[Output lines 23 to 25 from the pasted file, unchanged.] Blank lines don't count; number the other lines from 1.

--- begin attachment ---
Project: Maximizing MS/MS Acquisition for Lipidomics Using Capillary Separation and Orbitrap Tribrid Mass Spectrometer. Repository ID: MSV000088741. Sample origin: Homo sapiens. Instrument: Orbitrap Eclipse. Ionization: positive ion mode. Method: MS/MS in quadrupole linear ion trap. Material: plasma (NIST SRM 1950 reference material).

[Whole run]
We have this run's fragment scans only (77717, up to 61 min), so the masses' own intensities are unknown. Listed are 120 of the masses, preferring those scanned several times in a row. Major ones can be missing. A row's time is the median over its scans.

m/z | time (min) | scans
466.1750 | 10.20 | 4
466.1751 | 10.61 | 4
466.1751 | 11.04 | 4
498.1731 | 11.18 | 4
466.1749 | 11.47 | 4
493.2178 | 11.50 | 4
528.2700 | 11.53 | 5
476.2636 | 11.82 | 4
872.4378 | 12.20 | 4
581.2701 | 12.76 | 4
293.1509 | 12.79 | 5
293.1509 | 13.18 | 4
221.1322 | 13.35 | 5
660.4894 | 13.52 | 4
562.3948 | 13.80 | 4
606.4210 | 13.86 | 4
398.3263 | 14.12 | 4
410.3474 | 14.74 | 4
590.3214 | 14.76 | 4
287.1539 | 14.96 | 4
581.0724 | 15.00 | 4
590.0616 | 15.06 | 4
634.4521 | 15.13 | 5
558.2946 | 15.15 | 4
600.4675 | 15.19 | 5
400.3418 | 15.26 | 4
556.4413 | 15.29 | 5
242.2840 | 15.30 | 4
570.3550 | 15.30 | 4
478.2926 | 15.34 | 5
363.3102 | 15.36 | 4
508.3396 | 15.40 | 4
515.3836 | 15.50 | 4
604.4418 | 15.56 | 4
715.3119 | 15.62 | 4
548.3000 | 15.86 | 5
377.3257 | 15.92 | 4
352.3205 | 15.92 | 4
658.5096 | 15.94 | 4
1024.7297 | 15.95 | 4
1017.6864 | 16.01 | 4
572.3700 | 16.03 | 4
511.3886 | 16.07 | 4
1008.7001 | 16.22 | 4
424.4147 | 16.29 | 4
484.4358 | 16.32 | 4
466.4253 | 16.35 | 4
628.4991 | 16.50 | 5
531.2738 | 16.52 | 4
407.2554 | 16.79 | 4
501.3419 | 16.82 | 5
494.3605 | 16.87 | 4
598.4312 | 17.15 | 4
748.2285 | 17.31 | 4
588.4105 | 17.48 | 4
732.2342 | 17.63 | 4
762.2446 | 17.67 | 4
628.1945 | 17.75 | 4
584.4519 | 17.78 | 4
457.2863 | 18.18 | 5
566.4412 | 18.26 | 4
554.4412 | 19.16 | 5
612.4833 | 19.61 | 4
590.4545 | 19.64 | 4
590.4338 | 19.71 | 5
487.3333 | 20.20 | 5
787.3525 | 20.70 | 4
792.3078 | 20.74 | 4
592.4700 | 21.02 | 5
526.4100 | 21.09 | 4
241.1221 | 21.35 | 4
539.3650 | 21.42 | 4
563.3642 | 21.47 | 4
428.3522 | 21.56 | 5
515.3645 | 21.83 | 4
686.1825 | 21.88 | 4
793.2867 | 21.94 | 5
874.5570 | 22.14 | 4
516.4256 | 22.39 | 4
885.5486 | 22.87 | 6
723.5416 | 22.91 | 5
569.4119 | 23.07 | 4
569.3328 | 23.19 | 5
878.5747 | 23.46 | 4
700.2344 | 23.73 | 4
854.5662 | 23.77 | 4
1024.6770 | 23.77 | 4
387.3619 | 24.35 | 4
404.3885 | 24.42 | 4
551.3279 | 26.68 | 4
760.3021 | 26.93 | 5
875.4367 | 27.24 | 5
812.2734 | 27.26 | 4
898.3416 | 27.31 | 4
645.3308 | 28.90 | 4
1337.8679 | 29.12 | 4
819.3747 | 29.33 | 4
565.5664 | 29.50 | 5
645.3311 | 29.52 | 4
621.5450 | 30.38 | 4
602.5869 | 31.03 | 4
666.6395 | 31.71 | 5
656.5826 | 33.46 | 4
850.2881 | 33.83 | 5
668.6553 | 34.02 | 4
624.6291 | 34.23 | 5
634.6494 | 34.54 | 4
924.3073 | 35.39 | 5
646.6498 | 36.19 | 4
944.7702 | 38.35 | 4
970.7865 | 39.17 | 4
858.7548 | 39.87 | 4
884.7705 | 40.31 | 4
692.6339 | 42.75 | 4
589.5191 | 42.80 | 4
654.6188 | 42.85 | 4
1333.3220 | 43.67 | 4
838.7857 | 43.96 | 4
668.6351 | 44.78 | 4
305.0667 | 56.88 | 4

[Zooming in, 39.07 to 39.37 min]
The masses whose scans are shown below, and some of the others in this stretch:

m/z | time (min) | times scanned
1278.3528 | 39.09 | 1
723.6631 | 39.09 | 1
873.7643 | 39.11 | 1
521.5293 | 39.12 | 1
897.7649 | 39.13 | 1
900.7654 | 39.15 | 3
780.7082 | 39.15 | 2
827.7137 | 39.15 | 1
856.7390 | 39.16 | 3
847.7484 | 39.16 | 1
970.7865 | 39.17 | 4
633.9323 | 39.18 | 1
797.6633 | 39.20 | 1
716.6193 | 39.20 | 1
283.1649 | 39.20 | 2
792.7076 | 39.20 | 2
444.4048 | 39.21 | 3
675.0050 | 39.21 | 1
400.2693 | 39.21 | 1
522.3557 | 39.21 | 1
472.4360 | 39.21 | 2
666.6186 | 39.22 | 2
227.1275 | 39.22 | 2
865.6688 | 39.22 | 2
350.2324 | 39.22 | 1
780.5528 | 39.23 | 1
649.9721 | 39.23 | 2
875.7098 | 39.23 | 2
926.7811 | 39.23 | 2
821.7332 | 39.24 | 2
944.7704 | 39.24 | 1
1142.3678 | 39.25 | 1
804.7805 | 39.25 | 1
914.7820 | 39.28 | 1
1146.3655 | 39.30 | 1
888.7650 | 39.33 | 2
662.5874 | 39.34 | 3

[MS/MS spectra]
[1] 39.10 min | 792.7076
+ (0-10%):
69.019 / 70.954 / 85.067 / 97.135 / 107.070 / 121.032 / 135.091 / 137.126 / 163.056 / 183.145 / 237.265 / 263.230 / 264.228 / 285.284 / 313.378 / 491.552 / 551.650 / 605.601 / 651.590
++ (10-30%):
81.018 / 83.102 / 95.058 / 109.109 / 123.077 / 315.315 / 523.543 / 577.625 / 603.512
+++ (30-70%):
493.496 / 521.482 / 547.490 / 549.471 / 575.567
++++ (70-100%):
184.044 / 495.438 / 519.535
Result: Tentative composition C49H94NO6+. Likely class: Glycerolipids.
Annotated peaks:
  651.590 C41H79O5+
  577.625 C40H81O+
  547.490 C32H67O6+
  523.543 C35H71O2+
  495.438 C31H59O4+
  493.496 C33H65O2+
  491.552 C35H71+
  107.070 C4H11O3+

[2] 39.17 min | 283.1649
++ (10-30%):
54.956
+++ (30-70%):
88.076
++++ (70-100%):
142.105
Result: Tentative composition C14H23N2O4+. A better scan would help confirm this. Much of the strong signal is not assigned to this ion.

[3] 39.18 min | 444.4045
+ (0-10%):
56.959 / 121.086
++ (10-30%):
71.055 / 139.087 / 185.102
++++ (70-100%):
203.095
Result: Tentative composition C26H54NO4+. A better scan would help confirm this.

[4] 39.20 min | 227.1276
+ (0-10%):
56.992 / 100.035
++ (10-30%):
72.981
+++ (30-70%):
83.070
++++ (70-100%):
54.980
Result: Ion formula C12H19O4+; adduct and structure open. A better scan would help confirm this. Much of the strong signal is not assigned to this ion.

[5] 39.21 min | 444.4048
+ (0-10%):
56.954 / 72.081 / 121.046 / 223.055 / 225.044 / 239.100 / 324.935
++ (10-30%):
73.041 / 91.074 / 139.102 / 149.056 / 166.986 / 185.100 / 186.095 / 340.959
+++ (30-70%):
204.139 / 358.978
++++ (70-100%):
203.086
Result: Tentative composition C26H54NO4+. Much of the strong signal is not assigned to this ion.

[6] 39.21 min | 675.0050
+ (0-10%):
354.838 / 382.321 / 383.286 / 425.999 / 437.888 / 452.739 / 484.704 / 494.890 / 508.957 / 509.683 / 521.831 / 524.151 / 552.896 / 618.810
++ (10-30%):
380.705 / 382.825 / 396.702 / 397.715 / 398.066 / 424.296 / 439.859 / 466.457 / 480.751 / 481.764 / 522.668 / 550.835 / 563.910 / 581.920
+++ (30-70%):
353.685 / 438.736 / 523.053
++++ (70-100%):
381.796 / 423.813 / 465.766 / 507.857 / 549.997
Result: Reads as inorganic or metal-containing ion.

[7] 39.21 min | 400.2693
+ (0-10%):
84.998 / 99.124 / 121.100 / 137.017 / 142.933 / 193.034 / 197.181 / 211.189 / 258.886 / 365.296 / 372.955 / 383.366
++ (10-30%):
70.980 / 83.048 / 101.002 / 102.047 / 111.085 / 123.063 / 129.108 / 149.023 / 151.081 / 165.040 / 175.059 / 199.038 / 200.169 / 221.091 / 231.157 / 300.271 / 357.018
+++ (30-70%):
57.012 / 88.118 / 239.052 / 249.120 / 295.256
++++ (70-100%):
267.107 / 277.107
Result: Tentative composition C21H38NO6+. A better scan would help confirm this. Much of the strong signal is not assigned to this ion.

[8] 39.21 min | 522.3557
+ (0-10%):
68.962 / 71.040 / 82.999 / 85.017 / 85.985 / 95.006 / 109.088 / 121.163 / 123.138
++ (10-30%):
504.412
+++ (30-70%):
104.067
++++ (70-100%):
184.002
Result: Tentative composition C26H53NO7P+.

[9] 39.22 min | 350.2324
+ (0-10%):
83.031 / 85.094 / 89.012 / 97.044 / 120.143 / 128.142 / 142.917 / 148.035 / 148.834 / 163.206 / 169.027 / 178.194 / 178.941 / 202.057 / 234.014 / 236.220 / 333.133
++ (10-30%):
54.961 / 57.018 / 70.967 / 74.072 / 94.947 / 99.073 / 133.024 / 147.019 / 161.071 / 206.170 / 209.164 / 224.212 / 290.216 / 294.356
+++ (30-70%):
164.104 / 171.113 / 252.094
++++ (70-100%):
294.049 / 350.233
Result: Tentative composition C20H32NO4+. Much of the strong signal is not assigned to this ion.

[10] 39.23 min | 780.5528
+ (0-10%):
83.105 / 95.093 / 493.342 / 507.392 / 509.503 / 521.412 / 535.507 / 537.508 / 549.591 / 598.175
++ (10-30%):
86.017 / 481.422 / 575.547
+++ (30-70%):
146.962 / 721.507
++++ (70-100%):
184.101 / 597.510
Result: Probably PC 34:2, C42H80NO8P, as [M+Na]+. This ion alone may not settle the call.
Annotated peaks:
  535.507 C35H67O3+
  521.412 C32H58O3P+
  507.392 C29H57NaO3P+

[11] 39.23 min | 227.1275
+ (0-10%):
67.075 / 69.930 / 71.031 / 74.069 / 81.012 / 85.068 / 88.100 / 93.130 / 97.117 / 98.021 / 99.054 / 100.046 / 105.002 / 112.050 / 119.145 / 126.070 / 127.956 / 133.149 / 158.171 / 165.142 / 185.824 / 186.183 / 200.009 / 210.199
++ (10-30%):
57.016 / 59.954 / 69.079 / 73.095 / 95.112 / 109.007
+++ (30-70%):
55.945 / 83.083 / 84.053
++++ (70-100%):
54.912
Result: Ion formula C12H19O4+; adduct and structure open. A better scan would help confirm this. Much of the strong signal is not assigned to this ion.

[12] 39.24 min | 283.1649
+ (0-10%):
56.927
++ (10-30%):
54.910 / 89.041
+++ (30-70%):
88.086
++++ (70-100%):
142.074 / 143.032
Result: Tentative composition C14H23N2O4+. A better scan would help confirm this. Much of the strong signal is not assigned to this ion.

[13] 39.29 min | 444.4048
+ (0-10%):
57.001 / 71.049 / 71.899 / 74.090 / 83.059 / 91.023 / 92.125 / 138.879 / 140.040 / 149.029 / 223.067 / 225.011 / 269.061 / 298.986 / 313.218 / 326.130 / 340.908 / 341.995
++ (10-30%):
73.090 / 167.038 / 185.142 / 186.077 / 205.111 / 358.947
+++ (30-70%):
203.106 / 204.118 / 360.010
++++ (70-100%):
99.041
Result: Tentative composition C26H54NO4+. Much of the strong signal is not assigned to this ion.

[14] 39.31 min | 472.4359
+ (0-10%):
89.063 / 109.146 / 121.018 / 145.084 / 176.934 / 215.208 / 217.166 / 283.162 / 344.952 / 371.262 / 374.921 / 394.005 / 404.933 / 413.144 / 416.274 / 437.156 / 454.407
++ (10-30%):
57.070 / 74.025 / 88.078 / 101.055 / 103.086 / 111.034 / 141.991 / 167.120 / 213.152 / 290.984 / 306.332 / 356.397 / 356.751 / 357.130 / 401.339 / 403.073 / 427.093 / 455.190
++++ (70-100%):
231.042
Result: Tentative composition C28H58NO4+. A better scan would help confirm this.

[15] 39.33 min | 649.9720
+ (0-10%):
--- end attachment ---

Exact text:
590.3214 | 14.76 | 4
287.1539 | 14.96 | 4
581.0724 | 15.00 | 4